Imagine a large, national retailer that manages their inventory in 100 warehouses spread out across the country. Their inventory management application must deal with moving thousands of products throughout the network of warehouses, and the product and distribution requirements include critical warehouse information that’s stored in a set of database tables. This processing results in these tables being read hundreds of millions of times daily. However, the tables containing this warehouse information rarely change. If all this data was cached at the application server, then hundreds of millions of data server calls per day could be eliminated. Imagine the network and data server savings!

There are many application-level caching techniques. For example, in a CICS environment, you could use data tables; in a COBOL batch program, an array; or in a remote Java application, a global cached object. We’ve seen lots of algorithms for hashing key information into objects for quick online retrieval, with the cache broken at certain intervals so it could be refreshed from the database. This allows for a balance between the currency of the data and usefulness of the cache.

Overall, one of your best options for caching is at the application server level.

Client-Level Caching

There’s some potential for caching at the client level, especially if your applications reside in a two-tier environment. This mainly involves caching things such as code values in drop-down boxes for selection on a screen. With most modern user interfaces being Web-based, thin clients, this technique is becoming less useful. However, it still can be useful for simple code values. From a security perspective, application server-level caching is a better balance between protecting the data and performance.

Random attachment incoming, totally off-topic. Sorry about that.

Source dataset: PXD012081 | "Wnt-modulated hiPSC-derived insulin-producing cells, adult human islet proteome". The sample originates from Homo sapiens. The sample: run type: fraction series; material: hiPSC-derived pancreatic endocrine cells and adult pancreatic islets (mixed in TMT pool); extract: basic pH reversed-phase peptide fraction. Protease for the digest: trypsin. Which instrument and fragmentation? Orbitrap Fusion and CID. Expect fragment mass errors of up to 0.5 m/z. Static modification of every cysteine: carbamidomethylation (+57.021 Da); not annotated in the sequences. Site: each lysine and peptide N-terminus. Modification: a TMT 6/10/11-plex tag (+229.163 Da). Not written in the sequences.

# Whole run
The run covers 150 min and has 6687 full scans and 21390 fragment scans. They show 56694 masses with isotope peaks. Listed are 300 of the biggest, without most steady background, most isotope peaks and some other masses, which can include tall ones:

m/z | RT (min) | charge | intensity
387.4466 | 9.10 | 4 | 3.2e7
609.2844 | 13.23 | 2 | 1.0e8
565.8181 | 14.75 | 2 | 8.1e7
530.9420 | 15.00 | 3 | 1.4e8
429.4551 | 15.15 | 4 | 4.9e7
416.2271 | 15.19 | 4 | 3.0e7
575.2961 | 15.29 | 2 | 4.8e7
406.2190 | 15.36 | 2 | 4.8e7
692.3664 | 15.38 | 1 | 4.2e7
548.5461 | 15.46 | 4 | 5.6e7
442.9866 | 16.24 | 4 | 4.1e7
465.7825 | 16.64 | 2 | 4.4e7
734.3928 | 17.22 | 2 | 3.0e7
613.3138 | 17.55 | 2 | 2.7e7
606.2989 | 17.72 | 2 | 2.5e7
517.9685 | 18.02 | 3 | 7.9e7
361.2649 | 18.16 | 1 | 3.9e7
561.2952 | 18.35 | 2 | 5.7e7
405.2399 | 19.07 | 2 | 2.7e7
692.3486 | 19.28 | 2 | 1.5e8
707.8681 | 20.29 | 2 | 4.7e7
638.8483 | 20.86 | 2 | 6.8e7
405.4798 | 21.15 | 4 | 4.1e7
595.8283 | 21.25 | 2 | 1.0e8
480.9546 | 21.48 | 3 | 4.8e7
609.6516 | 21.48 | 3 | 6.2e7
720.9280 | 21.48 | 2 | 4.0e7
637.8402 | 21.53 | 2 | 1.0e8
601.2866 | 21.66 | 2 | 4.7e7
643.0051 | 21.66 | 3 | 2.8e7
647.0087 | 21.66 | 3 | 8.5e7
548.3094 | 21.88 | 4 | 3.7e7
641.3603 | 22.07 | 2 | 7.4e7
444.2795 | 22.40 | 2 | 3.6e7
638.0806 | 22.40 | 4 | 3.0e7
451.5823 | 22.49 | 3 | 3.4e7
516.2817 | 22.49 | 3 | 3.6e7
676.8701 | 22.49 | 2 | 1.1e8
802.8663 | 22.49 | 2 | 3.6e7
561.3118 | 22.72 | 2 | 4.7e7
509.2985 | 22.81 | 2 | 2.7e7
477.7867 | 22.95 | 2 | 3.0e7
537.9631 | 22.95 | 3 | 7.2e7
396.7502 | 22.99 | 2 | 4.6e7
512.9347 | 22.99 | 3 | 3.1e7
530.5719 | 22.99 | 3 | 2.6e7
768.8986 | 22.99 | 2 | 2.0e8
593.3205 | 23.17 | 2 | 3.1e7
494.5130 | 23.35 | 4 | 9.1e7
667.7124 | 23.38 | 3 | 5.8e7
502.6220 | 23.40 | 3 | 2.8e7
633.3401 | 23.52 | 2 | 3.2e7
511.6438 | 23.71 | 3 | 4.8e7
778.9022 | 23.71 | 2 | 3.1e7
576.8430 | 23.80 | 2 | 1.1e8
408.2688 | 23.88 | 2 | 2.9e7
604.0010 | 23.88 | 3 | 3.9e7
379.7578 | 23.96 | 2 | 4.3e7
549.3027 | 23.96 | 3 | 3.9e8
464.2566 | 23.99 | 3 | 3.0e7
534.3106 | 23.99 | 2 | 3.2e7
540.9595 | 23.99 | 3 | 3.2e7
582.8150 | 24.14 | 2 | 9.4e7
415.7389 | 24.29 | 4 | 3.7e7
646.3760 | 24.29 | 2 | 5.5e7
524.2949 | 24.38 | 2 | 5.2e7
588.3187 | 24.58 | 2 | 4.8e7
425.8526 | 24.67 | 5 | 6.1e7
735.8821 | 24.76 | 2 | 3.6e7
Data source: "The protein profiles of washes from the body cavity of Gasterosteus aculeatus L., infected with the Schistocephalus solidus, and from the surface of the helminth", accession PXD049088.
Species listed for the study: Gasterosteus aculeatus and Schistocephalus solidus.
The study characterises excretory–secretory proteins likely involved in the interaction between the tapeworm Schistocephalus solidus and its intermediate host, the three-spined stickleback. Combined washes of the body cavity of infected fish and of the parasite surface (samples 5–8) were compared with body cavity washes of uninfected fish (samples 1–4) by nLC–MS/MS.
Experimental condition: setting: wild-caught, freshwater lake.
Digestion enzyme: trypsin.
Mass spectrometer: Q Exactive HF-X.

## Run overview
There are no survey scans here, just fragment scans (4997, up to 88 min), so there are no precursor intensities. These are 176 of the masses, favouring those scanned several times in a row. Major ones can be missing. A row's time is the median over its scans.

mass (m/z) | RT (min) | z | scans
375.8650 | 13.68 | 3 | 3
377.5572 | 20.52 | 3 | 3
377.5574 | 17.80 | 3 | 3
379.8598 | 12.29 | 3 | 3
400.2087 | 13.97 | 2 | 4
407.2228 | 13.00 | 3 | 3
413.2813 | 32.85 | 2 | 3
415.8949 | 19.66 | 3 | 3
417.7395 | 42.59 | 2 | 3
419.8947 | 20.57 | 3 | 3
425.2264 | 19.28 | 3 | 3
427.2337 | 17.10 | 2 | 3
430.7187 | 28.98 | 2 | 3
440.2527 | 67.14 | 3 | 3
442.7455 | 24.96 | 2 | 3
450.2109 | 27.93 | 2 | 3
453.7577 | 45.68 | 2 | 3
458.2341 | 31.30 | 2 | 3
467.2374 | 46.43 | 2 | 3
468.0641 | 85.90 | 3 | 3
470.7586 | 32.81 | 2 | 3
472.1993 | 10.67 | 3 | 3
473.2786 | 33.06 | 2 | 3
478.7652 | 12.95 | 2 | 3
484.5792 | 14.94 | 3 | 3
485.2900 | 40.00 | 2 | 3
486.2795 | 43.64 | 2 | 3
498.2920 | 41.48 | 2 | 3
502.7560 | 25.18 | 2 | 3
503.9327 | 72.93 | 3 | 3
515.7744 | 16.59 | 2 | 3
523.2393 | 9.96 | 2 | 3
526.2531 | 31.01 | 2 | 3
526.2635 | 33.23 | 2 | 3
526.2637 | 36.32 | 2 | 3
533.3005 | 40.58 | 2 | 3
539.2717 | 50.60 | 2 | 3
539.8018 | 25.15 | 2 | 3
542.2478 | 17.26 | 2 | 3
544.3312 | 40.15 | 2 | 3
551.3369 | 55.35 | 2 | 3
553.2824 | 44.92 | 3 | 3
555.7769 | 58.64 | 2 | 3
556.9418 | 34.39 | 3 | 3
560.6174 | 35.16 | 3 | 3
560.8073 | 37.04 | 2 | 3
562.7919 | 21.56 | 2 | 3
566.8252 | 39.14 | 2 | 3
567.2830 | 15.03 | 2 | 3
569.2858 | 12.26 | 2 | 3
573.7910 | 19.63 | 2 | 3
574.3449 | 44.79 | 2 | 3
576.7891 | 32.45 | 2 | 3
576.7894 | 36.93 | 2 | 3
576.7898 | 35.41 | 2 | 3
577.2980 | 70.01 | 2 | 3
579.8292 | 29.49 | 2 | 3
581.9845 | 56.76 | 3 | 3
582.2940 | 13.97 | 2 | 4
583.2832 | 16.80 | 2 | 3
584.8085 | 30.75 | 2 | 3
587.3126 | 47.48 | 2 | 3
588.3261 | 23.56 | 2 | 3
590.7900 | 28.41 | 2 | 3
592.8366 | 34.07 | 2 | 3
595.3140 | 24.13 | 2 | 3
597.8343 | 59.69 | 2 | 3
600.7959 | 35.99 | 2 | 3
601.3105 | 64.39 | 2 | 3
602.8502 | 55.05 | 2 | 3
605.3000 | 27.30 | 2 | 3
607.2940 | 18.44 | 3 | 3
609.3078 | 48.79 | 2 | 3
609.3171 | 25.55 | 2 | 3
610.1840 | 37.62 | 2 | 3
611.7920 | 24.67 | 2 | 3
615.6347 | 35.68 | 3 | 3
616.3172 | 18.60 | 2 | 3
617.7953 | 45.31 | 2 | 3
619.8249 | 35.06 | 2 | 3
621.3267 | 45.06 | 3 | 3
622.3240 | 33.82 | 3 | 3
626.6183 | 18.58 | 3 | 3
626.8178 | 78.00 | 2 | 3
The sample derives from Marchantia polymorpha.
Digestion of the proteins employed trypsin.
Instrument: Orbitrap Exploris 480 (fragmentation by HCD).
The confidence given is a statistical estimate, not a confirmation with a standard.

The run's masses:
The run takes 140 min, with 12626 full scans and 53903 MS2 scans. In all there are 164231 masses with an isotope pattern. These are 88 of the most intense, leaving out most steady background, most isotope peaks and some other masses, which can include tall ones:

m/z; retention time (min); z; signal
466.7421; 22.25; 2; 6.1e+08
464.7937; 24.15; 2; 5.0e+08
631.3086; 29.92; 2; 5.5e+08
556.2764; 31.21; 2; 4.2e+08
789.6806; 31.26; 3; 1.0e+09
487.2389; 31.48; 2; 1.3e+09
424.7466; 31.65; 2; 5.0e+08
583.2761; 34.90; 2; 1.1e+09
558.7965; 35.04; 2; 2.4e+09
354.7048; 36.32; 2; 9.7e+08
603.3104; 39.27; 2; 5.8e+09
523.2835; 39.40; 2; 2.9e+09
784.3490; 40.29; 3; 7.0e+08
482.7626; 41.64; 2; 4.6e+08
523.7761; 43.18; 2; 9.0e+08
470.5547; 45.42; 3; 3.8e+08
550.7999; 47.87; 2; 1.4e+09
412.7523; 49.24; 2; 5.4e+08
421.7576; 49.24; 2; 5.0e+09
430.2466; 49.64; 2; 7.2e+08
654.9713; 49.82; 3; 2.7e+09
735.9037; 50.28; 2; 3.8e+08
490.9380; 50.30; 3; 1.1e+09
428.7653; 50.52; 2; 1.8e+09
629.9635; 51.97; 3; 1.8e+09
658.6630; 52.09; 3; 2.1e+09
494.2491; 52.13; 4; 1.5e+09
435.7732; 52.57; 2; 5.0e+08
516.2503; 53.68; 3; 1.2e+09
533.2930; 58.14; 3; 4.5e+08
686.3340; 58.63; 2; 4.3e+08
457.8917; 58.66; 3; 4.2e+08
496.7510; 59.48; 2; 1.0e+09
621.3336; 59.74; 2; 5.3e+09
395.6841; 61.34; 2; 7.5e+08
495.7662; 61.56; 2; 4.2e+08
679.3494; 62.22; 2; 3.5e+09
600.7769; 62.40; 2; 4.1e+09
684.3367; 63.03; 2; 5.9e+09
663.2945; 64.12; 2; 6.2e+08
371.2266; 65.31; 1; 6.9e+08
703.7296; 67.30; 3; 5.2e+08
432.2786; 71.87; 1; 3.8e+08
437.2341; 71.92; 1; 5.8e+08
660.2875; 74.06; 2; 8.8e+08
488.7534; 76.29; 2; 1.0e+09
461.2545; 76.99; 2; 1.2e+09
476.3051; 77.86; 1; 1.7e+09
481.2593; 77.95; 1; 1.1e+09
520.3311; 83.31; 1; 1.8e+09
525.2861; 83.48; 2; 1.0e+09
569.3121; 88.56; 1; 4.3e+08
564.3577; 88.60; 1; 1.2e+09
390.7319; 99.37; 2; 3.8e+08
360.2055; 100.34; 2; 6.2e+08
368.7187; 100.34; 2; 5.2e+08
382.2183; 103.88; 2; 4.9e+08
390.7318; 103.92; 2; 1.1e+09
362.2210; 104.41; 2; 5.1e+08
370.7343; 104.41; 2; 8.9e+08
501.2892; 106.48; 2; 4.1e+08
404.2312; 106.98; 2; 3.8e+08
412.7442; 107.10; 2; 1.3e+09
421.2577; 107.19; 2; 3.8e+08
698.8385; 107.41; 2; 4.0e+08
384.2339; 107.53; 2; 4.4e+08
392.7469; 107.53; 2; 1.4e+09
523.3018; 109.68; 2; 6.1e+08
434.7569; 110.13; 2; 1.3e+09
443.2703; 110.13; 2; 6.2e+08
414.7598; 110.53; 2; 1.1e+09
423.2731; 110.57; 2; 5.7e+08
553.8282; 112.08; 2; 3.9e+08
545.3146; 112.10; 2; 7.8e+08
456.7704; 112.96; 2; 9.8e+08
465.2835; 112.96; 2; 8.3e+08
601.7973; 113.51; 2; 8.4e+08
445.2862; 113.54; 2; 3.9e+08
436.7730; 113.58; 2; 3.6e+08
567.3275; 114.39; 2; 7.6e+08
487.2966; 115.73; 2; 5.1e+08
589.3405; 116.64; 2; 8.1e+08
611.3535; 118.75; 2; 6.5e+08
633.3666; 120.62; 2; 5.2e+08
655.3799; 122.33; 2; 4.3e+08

Cache Data Servers

There are several cache data server products on the market today. These are database products that keep 100 percent of the data in memory. The cache data server is typically placed closer to the application than the central database and is intended to speed access to common database objects or entire databases. So they’re most effective in a multi-tier environment and co-located with the application server component. They typically can be seamlessly incorporated into the data access component of an application, and so, unlike any homegrown caching method, there’s no extra programming required. The cache data servers are typically kept in sync with the main databases via replication. So, a replication product either comes bundled with the cache database or must be purchased.

Replication can be one directional or bi-directional, and as with any replication effort there can be issues to deal with such as update latency and collisions. The advantage to the cache data server would be a simplified implementation and automation.


Caching can be an extremely effective way to improve the performance of your enterprise applications, but it doesn’t replace good application and system performance tuning. The concepts of enterprise database architecture and a data services layer have merit, and when performance is critical exceptions should be made and specialized code put in place. In this way, most  of your development follows the standard for data access. The applications that require that extra something would get some customization, especially for the high-volume stuff. This approach can work well. You can improve performance of an application by tweaking the process that impacts the application. You can get a performance boost without sacrificing methodology.

While local caching can help offload database server cycles to less expensive platforms, it won’t reduce overall CPU consumption. CPU utilization generally increases with an enterprise data services architecture. Tuning is the best solution and it involves some customization, at least for the high-volume stuff.